Hexazinone is applied after the spring pruning operation. Crop tolerance is generally greatest if the herbicide is applied before burned plants emerge or new growth appears on old wood after mowing. Generally there has been little practical difference in tolerance to hexazinone between plants pruned by burning or mowing, provided it is applied at the appropriate stage of crop development. Hexazinone applications made in June can result in serious crop injury. Studies in Nova Scotia have consistently shown that crop injury is due primarily to late application of hexazinone. Some clones and the velvet-leaved blueberry (Vaccinium myrtilloides) are sensitive to hexazinone and may have been replaced in fields with a history of hexazinone use. Also plants on sandy or shallow soils, or those weakened by heavy weed competition or frost heaving are more sensitive to herbicide damage than those in vigorous stands.

Although hexazinone can cause severe injury if it is applied directly to the foliage of plants, it is primarily a soil acting herbicide that is leached by rain into the root zone. Herbicide activity can be reduced by either too much or too little rainfall. Its soil activity is also affected by soil texture, that is, lower rates are required on light, sandy soils than on heavier soils or those high in organic matter. Do not apply to gravelly soils, especially those subject to erosion following the removal of weeds, or to steep slopes, or to areas that are wet and poorly drained. It should not be applied to roadways, natural water courses that drain surface water or to other areas subject to erosion in the absence of plant cover. The herbicide is water soluble and subject to leaching and lateral movement. Therefore, it is important to follow Best Management Practices to minimize the risk of contaminating water sources. Overlapping applications, or those made on uneven terrain that does not permit even application, may result in crop injury.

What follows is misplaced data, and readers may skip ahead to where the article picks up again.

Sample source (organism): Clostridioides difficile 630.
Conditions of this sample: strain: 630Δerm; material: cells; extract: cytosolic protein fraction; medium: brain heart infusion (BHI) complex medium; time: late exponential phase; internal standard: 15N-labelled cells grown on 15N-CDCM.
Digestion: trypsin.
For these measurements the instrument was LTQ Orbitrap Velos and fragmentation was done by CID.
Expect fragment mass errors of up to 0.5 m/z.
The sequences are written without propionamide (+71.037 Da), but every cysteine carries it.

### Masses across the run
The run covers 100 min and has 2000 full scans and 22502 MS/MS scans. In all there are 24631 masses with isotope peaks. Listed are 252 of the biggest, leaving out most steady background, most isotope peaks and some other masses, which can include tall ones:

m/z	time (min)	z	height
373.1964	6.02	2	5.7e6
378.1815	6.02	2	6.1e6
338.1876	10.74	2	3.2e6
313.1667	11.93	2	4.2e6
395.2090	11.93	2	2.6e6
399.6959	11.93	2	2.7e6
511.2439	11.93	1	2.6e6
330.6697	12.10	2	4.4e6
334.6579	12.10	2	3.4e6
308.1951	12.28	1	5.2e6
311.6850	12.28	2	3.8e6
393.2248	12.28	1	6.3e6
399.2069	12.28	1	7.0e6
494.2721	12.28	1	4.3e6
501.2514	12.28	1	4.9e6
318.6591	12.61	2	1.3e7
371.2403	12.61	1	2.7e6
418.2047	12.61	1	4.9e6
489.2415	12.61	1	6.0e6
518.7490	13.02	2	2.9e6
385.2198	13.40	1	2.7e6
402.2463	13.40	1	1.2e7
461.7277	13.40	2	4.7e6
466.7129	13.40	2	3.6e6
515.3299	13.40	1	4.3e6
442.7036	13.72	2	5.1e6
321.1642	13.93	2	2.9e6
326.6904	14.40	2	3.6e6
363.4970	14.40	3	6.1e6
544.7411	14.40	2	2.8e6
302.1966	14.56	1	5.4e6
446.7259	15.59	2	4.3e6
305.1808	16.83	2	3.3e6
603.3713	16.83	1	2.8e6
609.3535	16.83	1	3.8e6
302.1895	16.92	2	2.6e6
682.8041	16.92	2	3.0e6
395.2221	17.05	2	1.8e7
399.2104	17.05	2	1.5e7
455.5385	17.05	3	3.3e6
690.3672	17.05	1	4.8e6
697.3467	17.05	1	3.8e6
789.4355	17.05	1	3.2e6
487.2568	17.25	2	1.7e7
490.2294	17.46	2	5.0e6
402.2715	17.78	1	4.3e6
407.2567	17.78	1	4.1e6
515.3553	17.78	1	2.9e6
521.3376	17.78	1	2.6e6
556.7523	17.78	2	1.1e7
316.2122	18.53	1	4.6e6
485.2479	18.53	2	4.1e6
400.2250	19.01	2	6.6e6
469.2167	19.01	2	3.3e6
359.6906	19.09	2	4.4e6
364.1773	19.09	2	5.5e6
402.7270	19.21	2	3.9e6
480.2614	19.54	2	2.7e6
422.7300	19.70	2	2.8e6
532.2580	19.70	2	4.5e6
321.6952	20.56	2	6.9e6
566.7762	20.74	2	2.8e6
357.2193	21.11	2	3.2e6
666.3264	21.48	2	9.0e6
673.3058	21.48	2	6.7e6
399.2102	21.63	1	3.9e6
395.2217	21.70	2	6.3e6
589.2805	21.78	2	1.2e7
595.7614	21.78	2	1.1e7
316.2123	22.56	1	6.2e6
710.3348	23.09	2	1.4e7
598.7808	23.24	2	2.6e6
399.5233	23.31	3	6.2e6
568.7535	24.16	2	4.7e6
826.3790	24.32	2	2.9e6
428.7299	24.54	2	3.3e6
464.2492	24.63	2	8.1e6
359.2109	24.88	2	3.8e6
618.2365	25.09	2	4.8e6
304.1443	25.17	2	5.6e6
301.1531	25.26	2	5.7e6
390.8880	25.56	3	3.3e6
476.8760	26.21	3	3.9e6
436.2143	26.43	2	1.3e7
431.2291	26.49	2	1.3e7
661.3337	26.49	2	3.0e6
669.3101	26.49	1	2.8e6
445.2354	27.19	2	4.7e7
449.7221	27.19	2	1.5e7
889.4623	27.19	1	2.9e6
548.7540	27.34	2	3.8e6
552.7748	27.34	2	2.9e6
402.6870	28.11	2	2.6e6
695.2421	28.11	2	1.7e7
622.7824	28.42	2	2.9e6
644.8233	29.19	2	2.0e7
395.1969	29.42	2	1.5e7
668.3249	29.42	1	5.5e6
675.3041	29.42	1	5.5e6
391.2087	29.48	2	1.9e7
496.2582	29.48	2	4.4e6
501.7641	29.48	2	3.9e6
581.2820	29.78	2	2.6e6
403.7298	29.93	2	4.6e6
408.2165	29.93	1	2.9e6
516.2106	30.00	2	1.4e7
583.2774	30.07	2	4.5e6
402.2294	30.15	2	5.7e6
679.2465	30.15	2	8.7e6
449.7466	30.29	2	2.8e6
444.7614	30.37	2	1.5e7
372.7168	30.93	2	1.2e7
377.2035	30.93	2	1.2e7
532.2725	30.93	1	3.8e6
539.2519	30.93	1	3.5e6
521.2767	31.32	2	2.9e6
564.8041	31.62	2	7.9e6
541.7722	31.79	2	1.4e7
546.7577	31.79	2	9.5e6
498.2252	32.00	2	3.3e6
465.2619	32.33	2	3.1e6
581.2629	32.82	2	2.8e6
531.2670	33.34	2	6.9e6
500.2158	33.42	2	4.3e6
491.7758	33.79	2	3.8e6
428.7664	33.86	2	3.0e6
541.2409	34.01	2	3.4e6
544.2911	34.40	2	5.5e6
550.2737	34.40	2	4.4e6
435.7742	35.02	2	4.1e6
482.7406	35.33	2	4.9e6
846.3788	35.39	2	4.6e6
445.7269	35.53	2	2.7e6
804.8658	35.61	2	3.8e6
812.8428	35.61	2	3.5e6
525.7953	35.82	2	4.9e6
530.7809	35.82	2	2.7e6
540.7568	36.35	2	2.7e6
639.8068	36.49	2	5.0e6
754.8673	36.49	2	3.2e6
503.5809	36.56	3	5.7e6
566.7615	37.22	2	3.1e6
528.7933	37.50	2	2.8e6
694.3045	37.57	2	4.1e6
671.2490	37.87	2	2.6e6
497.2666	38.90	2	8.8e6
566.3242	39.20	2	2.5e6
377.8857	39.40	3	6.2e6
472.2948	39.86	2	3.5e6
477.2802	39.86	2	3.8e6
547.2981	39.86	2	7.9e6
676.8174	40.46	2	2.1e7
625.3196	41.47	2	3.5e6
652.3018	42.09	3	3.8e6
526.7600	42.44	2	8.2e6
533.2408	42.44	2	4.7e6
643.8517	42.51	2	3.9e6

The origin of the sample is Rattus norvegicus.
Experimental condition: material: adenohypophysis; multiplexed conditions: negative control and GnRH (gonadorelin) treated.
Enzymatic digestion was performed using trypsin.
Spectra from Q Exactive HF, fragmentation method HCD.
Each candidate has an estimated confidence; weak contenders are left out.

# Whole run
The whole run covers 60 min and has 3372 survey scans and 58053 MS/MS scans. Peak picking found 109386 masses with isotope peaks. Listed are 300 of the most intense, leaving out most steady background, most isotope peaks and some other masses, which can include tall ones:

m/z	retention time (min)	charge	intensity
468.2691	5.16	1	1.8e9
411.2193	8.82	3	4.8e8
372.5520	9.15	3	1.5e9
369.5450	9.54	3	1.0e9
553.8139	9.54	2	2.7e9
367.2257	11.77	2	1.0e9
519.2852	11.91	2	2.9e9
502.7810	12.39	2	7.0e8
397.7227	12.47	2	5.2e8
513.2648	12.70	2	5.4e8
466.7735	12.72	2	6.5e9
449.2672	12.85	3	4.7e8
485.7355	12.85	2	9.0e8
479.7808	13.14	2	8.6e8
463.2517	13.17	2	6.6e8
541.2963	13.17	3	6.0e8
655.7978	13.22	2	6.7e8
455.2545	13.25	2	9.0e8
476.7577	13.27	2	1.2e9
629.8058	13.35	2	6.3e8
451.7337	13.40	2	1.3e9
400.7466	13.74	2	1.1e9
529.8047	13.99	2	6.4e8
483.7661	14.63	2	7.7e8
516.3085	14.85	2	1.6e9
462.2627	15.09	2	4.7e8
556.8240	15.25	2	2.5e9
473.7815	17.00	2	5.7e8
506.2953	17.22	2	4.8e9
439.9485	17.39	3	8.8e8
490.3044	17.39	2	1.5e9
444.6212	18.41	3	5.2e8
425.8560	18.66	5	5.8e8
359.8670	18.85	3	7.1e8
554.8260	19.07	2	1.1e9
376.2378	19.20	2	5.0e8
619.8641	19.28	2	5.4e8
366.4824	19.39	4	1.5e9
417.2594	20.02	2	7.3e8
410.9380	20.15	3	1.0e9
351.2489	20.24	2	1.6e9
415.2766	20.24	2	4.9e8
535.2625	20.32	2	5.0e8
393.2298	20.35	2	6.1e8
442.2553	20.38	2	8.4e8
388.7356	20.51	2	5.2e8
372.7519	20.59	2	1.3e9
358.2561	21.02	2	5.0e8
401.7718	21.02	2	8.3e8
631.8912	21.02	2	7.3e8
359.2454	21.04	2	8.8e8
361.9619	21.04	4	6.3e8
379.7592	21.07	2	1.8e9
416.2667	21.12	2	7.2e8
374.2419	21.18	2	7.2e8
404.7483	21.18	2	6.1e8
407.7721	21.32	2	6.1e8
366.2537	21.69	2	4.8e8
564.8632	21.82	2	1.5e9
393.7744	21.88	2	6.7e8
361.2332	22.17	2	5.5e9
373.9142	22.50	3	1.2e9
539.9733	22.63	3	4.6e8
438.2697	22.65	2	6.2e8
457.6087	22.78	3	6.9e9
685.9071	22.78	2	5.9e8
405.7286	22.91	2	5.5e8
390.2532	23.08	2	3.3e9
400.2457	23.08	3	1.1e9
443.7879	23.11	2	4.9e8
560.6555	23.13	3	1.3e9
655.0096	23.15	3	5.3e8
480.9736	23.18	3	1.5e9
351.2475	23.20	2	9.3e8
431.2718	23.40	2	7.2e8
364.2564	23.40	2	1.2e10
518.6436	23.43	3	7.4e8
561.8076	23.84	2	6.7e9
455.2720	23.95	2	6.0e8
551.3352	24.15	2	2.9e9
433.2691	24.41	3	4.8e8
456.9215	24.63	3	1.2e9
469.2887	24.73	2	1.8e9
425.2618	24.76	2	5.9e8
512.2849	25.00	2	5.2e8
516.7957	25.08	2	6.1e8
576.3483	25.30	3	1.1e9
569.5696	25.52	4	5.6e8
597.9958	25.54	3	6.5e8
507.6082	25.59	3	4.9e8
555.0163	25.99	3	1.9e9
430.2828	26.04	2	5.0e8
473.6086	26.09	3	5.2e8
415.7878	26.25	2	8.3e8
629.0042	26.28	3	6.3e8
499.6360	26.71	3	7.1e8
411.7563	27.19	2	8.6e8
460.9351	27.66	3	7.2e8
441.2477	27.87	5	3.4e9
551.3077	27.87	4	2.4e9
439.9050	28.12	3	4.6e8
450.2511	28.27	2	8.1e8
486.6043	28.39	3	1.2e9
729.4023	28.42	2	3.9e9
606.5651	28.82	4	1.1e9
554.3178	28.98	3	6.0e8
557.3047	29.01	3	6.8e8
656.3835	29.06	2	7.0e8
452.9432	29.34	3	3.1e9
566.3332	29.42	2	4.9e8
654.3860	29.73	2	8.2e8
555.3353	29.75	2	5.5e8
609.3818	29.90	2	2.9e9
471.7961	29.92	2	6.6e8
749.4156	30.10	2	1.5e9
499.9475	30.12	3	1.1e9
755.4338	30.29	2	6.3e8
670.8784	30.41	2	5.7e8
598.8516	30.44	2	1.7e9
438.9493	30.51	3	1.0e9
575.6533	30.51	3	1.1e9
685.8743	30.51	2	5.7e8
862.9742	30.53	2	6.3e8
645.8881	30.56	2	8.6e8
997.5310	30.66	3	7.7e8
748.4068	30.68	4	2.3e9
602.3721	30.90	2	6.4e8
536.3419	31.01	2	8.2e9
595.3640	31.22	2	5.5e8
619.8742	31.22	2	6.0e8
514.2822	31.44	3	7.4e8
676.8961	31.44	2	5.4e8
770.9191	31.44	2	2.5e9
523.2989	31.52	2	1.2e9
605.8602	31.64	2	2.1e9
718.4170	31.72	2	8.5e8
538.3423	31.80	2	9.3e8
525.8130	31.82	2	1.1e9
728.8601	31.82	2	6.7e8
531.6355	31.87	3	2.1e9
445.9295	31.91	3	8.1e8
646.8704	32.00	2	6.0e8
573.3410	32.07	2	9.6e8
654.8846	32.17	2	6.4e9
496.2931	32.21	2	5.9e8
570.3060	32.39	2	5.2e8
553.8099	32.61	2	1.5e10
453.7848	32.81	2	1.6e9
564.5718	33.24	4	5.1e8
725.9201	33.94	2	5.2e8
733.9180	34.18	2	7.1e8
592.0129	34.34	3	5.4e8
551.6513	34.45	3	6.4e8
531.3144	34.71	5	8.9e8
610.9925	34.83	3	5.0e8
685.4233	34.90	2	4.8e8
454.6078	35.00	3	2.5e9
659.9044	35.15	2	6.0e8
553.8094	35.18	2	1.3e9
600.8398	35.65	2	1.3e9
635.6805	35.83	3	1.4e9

Experience has now shown that the lowbush blueberry does not colonize ground kept bare from repeated hexazinone use. Although hexazinone is an important tool to use in developing blueberry fields, over-use, resulting in bare ground will inhibit the blueberries from "filling-in".

C. Hexazinone in the fruiting year

Application of hexazinone in the fruiting year should only be considered as a harvest aid when there are densities of sensitive weed species that may interfere with the crop harvest or it may be useful in 3-year cropping systems. Remember that fruit buds and stem densities are determined in the sprout year and will not be affected by improved weed control in the fruiting year. Hence, this treatment will affect primarily harvest efficiency and not yield potential.

Apply hexazinone at 1.0 kg/ha (active ingredient). This rate is equivalent to 4.2 L/ha Velpar L, or 1.3 kg/ha Velpar 75 DF or to 10 kg/ha Pronone 10G and will control or suppress goldenrods, asters, sheep sorrel and most grasses. This rate will not control any woody weeds. Timing of application is critical to avoid crop injury and yield loss. Applications should be made in the spring, but no later than the early bloom stage before the flower buds separate and show white petals. This corresponds to floral stages F1 and F2 (bud scales separating) in the Monolinia blight control guide. In most areas in Atlantic Canada this occurs on or before mid May. Later applications can cause serious injury and yield reductions. Fruiting blueberry plants do not recover from hexazinone injury like the plants in the sprout year. This treatment should only be applied to soils with a well-developed organic layer and should not be used on sandy or gravelly soils.